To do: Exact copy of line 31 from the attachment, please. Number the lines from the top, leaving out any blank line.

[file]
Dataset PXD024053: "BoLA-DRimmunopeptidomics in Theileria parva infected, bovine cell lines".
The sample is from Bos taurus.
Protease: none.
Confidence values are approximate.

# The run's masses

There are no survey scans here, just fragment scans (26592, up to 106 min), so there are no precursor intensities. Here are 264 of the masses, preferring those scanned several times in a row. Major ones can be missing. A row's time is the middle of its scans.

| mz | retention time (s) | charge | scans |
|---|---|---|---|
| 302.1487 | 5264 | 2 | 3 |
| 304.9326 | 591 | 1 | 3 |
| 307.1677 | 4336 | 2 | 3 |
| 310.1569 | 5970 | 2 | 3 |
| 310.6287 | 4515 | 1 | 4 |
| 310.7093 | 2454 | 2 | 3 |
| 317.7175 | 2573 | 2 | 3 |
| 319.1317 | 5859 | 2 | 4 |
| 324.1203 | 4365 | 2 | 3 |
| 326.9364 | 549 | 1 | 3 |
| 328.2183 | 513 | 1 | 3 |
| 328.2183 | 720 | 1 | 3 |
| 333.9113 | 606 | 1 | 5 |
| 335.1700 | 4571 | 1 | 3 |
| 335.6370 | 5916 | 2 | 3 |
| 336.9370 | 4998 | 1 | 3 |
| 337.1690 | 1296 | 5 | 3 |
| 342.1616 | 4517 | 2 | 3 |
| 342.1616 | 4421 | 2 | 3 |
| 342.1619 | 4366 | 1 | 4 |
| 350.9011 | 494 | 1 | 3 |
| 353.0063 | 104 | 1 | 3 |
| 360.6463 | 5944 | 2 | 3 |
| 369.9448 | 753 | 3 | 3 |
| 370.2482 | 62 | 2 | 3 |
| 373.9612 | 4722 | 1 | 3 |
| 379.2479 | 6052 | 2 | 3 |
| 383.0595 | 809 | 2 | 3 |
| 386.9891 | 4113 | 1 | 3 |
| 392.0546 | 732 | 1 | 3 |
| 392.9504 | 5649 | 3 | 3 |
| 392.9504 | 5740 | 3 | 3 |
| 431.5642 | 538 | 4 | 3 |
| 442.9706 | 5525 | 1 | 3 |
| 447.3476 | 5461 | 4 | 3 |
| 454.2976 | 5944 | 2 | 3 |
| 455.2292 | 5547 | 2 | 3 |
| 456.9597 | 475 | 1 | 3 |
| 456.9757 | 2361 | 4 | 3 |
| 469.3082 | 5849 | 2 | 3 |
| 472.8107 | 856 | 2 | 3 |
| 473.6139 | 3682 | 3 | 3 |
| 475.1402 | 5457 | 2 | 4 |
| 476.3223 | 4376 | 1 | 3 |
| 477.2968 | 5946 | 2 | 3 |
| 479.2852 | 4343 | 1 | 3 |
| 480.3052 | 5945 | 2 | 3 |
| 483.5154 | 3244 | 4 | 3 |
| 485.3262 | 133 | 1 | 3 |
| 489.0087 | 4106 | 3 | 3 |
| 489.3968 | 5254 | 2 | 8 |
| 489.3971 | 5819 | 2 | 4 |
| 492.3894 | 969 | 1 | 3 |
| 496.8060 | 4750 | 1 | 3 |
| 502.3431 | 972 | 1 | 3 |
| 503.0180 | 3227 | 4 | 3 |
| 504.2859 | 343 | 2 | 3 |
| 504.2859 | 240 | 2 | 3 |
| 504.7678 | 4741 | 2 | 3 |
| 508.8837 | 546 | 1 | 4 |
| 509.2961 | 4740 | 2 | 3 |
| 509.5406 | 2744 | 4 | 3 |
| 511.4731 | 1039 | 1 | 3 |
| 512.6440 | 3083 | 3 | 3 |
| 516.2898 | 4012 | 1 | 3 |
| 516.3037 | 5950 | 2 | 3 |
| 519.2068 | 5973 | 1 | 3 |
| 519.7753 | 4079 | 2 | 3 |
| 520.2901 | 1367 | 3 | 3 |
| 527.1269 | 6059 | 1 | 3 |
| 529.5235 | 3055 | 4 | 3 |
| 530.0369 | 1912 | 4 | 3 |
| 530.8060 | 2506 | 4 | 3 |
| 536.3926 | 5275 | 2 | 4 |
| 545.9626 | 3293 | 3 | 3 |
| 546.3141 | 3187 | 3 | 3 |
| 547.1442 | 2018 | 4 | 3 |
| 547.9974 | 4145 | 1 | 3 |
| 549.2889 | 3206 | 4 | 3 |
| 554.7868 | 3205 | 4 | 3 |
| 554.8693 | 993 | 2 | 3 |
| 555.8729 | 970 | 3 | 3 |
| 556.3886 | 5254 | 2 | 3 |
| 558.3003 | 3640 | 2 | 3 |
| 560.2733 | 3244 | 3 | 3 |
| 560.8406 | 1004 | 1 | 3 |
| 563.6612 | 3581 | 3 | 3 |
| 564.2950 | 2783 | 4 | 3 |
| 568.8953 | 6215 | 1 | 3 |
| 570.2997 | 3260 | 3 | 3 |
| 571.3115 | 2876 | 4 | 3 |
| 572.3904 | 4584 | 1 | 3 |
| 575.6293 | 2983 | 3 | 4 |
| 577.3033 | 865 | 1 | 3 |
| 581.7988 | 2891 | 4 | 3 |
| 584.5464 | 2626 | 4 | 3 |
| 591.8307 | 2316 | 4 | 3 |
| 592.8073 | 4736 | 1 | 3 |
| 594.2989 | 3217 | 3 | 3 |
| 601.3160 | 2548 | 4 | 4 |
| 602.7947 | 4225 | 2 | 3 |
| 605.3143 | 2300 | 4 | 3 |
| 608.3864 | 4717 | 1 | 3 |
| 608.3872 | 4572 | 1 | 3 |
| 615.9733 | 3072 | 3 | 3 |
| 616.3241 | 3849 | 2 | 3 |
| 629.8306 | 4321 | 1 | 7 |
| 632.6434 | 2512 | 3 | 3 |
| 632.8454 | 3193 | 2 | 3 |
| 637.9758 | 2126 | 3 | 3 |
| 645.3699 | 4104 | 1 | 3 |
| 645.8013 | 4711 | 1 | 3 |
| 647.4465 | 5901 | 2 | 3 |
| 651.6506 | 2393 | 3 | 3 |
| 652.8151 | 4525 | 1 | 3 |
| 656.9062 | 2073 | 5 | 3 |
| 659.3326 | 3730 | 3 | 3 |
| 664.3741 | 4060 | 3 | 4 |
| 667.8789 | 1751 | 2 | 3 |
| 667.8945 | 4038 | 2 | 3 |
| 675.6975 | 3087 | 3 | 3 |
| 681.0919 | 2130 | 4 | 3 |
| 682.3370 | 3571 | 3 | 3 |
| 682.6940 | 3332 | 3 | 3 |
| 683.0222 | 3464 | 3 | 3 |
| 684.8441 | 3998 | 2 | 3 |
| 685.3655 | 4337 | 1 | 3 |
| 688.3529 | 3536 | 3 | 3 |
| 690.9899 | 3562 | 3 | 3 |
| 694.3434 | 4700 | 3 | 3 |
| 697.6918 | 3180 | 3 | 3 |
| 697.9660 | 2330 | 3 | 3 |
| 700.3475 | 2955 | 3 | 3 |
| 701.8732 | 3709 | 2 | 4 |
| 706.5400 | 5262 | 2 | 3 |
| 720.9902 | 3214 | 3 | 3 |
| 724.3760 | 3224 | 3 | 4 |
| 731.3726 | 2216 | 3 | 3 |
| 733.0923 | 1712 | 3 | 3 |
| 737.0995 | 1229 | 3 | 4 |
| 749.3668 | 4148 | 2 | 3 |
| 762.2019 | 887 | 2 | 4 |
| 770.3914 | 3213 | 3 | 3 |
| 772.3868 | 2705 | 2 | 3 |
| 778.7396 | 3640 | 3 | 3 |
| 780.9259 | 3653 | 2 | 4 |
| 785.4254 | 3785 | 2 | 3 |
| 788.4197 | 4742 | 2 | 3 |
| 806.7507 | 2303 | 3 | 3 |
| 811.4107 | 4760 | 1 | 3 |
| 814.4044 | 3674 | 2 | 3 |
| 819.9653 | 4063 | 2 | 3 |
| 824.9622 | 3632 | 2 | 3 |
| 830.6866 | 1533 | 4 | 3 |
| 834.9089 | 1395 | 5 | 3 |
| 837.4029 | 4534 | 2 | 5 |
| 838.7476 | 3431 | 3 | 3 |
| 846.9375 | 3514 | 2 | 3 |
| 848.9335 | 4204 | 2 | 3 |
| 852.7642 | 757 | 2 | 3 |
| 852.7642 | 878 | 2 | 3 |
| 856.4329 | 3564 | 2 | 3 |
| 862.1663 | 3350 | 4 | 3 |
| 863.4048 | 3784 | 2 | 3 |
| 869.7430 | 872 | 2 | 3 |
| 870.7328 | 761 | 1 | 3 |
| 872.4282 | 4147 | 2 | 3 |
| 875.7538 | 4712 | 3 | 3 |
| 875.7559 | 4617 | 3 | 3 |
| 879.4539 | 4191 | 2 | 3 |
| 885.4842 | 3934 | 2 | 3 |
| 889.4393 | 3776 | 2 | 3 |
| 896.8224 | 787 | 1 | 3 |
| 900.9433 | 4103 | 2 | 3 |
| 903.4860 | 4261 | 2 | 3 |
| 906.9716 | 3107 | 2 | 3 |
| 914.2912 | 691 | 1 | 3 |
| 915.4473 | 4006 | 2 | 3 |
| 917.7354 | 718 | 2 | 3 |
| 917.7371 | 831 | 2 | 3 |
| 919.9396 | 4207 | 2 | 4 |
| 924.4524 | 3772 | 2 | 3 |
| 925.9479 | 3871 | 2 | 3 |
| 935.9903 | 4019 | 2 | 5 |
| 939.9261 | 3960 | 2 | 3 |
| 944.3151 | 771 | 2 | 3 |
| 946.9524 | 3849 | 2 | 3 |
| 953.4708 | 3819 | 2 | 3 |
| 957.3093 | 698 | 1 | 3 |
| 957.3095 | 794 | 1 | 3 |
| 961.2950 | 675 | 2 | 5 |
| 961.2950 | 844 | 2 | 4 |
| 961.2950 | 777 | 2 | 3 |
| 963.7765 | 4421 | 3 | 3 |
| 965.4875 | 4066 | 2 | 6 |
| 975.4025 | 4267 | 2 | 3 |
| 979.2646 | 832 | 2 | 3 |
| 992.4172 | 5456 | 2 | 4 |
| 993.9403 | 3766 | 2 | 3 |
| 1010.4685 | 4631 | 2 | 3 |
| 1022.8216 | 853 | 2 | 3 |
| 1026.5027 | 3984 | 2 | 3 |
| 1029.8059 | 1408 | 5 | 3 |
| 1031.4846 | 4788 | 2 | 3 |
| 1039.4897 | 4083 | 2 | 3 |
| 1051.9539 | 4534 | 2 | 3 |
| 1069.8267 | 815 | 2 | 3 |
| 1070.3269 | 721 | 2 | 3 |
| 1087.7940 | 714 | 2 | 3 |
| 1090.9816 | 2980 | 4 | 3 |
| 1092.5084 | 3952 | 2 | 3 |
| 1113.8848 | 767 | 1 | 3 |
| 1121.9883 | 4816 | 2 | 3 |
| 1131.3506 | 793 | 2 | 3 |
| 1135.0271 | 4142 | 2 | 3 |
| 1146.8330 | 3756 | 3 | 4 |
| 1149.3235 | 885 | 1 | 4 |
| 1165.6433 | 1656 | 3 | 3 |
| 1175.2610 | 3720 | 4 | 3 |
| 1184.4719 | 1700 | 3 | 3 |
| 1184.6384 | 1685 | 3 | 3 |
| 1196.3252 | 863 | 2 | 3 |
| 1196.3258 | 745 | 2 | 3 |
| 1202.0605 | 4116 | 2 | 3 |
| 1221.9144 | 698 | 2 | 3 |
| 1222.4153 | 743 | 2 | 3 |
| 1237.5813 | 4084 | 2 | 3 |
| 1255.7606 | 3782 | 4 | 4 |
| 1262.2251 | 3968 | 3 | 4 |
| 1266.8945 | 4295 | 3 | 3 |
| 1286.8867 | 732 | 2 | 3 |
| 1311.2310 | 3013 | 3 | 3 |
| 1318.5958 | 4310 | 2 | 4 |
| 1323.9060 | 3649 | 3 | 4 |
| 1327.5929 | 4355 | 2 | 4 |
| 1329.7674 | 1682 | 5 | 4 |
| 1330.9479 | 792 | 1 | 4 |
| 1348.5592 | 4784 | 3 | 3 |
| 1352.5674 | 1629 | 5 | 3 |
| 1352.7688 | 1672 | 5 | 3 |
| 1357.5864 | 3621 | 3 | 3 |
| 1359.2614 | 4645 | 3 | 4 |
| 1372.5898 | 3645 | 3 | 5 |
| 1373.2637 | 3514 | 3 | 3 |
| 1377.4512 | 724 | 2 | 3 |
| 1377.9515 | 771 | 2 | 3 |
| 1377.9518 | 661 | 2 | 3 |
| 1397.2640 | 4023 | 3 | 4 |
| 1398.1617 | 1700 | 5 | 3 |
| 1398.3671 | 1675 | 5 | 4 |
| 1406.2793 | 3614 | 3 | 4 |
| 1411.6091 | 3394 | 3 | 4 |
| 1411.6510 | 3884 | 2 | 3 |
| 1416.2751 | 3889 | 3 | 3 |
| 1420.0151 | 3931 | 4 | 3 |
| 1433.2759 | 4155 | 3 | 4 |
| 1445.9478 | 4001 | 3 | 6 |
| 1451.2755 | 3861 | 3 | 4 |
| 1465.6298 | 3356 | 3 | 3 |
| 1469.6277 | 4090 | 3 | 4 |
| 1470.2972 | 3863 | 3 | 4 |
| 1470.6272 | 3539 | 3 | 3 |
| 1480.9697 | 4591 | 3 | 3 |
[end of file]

| 360.6463 | 5944 | 2 | 3 |